thinking with pictures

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Tourist eyes or old-timer eyes, which are you?

narrow lane with several houses fronting it

Side street en route to library, Echizen City, Japan

Discovery, Uncovery, Recovery –Part of the joy of street or field photography is stumbling onto something that seems significant (treasure by some definition) or at least on the surface (texture, color, light play or shadow) is worthy to view and possibly record. Perhaps this is something like Serendipity or the kind of things that seemed to happen to Forrest Gump fortuitously again and again.

Taken to the extreme, there is mystery and beauty in something as taken for granted as a single breath of clean air or a sip of cool, life-giving water. More often, though, it takes something more obvious to get our attention and trigger the impulse to compose and capture a moment. By contrast, to the person who lives next to a famous photo prompt, perhaps the subject is static background to the plans they make or obligations that give structure to their own discretionary time, intention, and energy. On a larger scale this native versus newcomer phenomenon explains why residents only visit the sight-seeing places when accompanying visitors. The fact that the particular event, site, collection or restaurant is always available and potentially the long-term resident supposes therefore that by osmosis there is some inherent ownership or relationship they accrue, therefore the need to actually buy a ticket and go inside seems to have very little urgency or necessity about it. There is always tomorrow to do so, it seems.

Thinking about this insider-outsider difference from another angle, there are tourists on a 5 day or 3 week timeline who feel each waking moment should be filled with relevant experiences, reading, relaxation and relating to local people, opportunities, occasions, events and so on: they are focusing on inputs, not processing or reflecting or making outputs of their own. Meanwhile that same person returns to their routines and cultural infrastructure that makes their life somewhat predictable and stable. Now perhaps the opposite mode is primary; that is, rather than keeping hyper alert and observing the surround life and people and language of the place (the input side of things), instead the person navigates through the day and the landscape on autopilot, already thinking several steps ahead to the next obligation or moment when there is a break from responsibility and routine. Now the emphasis is on output: not taking in everything that is playing out in big and small ways around one’s life and in the longer time frames of seasons, years and even decades. The person’s mind and attention is not in the present moment or one lately past. It is on plans for what to do next, what to watch out for, what to fulfill as promised.

Jumping now to the metaphor of music performance, the audience member might be dwelling on the sweet sound of a chord or splendid passage of melody as it unfolds in expected intervals or with some unexpected surprising transitions to spice things up. But the well-rehearsed musicians are a few measures ahead, so they know not just the tuning and blending of the present moment as it passes to the one that follows, but that they have a wider horizon of view and know the place where the current passage is heading, thus to connect smoothly and with musicianship all the parts between now and that future point, and from that point to the one that follows. In other words, a person with no prior experience of a musical style might be baffled or charmed or mesmerized by the first exposure, but their awareness is very much momentary, since they lack the vocabulary to make articulate sense of the larger production and don’t know where it is going, nor what it hearkens back to in the wider body of related music. An aficionado will have some of the same depth that a musician has while performing, thus being able to appreciate what goes into the finished experience of all parts interacting. But only the practiced musician has the full and richest viewpoint on the piece of music, at least from the notes that guide them in their own part of the whole.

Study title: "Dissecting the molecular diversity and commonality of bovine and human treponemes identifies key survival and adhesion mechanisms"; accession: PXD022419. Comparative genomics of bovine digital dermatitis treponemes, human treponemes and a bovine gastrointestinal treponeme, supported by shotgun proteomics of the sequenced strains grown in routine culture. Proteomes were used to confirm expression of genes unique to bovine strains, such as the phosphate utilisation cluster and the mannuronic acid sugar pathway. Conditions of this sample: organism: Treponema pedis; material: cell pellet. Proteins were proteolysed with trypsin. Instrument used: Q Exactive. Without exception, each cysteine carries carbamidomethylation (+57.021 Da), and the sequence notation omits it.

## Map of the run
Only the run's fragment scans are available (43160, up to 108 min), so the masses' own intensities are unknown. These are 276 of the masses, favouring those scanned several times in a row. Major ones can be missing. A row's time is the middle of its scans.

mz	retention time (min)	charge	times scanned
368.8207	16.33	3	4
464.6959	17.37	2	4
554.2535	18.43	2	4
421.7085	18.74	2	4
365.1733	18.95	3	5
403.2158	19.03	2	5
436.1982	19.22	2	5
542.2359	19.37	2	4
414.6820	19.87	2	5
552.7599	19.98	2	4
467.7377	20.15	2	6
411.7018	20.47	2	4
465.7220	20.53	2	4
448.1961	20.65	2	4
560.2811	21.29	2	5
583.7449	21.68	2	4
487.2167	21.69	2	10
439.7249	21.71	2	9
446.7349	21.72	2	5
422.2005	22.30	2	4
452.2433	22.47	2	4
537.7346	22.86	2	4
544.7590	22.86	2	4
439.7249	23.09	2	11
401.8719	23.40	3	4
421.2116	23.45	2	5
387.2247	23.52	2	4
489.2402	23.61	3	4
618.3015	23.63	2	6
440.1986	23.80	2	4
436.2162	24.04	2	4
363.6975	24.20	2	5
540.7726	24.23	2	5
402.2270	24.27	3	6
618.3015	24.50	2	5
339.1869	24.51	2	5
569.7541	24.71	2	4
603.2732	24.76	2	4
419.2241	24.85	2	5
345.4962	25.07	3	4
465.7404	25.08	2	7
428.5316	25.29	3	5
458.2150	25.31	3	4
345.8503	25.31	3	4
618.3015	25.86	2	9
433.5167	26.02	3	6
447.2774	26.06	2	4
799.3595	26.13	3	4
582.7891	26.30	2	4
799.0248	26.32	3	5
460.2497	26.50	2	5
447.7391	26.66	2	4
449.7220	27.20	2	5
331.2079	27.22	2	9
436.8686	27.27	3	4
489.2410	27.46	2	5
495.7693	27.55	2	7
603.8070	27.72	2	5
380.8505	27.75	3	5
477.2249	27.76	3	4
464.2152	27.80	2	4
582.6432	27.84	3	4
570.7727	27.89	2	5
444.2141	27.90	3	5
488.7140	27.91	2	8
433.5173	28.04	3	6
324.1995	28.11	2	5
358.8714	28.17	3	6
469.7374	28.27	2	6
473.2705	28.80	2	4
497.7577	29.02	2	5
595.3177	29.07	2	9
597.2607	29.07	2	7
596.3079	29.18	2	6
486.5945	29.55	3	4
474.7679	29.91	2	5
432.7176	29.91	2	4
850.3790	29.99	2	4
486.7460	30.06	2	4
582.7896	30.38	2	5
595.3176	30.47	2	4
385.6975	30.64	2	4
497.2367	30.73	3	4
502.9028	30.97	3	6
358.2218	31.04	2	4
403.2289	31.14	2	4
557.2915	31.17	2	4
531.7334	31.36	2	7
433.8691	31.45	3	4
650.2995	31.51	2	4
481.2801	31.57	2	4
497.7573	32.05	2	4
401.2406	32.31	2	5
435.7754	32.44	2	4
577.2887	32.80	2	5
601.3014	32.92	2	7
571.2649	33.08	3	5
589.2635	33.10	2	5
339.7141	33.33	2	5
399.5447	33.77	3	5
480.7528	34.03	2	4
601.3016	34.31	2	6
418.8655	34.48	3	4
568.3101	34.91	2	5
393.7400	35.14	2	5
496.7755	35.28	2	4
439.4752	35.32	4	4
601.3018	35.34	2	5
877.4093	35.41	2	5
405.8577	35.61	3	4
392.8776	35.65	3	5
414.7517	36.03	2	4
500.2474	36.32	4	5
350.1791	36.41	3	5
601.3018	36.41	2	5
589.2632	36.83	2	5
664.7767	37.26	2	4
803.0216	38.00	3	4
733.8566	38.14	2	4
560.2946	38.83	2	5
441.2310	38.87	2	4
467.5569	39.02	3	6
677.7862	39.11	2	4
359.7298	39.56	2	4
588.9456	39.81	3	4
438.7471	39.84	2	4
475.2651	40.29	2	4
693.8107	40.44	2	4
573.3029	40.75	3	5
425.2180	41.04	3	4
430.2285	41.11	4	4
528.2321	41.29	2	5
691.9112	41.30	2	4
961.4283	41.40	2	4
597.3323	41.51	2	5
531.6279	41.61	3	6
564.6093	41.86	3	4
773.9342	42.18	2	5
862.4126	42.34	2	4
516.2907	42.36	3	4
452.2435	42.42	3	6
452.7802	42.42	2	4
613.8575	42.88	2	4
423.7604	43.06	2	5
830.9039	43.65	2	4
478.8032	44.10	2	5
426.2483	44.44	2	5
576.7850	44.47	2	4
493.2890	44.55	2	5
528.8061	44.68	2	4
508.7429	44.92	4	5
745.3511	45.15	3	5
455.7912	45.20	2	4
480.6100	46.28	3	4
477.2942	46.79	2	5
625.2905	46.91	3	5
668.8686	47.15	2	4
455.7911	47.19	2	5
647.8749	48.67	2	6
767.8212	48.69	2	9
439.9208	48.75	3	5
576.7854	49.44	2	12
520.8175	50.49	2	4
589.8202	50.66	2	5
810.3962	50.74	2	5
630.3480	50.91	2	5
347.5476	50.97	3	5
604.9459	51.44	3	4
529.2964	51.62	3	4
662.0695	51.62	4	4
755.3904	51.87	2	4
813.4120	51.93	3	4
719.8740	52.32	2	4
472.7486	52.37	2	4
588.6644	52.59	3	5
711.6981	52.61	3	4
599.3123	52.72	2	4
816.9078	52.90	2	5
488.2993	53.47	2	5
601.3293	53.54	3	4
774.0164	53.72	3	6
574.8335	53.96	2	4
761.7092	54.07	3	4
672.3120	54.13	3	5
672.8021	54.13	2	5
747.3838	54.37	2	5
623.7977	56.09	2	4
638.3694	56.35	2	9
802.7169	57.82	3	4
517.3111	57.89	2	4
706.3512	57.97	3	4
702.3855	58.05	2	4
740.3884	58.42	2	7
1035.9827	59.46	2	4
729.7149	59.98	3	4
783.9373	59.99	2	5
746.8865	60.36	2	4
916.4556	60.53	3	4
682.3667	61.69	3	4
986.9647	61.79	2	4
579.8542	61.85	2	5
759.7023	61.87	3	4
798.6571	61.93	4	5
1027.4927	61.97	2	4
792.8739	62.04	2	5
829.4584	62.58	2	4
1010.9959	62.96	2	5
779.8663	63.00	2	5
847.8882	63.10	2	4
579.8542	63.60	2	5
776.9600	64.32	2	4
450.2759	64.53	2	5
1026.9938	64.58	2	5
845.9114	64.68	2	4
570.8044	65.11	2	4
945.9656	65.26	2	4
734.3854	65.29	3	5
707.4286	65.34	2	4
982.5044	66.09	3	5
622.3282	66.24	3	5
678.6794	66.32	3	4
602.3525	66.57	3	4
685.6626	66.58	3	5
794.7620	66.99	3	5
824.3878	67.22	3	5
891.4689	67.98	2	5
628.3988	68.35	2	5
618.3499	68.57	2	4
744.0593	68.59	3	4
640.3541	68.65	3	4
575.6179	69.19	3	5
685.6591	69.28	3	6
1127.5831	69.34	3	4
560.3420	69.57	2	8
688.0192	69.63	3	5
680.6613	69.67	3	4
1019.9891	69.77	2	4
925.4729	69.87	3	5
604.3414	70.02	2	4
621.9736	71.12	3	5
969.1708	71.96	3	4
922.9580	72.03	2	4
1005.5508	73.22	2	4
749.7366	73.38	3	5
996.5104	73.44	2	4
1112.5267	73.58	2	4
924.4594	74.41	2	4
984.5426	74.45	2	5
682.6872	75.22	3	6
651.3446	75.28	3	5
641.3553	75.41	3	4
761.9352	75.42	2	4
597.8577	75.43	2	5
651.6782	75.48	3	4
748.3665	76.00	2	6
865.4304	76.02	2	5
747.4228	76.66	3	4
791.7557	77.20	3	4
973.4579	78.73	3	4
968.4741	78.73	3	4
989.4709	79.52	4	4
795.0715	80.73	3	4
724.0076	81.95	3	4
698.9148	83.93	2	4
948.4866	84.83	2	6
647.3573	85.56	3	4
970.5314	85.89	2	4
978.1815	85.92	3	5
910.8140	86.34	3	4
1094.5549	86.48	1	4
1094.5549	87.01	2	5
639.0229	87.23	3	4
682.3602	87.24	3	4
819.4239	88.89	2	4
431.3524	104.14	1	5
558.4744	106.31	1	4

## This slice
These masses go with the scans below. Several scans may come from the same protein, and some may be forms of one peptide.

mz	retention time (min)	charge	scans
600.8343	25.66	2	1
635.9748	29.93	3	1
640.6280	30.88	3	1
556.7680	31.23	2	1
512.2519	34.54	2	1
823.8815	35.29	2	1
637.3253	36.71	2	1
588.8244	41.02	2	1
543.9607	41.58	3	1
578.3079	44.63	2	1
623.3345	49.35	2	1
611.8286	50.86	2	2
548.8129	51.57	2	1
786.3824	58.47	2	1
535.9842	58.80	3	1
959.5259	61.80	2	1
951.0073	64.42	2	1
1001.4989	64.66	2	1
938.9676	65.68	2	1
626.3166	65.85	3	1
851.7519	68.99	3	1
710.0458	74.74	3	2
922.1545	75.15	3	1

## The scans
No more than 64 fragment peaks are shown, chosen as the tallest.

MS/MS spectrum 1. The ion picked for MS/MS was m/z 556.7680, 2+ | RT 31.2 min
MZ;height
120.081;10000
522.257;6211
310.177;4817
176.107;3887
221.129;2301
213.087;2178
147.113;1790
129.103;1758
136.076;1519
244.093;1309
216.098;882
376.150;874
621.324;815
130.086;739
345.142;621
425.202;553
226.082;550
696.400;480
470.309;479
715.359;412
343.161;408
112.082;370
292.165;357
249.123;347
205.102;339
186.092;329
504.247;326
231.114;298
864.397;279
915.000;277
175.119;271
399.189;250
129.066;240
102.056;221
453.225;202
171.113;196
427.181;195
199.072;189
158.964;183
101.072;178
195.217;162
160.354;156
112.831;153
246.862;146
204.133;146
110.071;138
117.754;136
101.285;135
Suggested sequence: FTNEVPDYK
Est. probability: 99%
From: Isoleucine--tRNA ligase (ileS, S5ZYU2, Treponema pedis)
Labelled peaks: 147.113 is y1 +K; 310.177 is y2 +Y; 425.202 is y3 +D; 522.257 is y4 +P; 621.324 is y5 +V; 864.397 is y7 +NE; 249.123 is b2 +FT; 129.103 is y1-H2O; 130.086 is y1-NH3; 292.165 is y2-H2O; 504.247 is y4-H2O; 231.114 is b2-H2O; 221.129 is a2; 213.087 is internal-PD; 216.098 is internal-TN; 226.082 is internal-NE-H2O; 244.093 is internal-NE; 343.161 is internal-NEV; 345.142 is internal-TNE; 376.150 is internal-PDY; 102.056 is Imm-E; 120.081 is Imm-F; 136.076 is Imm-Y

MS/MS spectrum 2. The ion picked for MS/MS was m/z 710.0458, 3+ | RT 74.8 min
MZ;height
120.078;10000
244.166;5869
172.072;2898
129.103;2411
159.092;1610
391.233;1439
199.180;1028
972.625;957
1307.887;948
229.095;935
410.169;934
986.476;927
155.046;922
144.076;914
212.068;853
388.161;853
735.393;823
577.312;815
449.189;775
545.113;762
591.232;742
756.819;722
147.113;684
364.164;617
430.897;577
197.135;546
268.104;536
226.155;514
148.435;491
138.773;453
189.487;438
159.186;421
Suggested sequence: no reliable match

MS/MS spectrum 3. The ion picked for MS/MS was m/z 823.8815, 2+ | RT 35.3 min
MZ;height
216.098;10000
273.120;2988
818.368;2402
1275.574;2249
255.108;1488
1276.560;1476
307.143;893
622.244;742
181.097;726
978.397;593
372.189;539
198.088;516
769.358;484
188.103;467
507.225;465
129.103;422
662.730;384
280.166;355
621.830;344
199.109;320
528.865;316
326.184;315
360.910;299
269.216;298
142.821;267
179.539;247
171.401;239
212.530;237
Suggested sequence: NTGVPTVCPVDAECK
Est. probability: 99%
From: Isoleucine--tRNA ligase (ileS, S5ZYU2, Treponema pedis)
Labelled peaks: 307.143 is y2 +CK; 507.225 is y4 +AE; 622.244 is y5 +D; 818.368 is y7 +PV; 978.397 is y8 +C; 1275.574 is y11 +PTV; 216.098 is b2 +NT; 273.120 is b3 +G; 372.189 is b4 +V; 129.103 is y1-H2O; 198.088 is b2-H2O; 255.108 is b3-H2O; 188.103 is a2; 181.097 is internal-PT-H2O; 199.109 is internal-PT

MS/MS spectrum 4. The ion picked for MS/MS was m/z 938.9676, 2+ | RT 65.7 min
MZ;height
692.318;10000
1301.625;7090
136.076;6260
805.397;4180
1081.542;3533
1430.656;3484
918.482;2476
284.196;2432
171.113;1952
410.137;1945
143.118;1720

With tourists to a strange land and language, too, there are these different levels of proficiency to understand the meanings all around them: the most fluent native will have a wide ranging mind, aware of so many details and able to express the finest gradations of emphasis or distinction. But this high speed ability to navigate the local terrain of meanings comes at the expense of savoring the texture, rhythm and surfaces that the tourist is preoccupied with. Perhaps it is the intermediate position that is richest of all: somewhat able to move across the meanings, but not well enough to master them and dwell at the high altitudes of awareness and preoccupation, nor yet at the beginner level and stumbling over rudimentary aspects of the local society and language. Here in the middle ground there is some awareness of the finite time schedule; that one is not going to be in the current set of circumstances forever and therefore it is worth making the time to do certain things with all due deliberateness and purpose; but not so overly pressed by the time schedule as to make hasty, careless, or ill considered decisions, big or small. Instead there is a kind of wisdom in using time well (sometimes conserving it; hyper-conscious of its passing, but other times letting go of it, letting the hours freely pass), just as there are wise ways and foolish ways to use whatever money comes into one’s life (sometimes sticking with thriftiness; other occasions being lavish).

Buddhists talk about how precious it is to strive to have the mind of a beginner, not weighed down by larger matters, and fascinated in a fresh and uncomplicated way with the surfaces of things. But the thread of these paragraphs, above, argue for the value of something that comes after the beginner’s mind; not the tourist or newcomer to a place absorbed with the inputs, and neither the old-timer who no longer sees the wonder and novelty all around. Instead there is great merit in the middle ground of someone beyond the surface level and not yet fully rooted to a place and oriented to action, accomplishment, and similar outputs.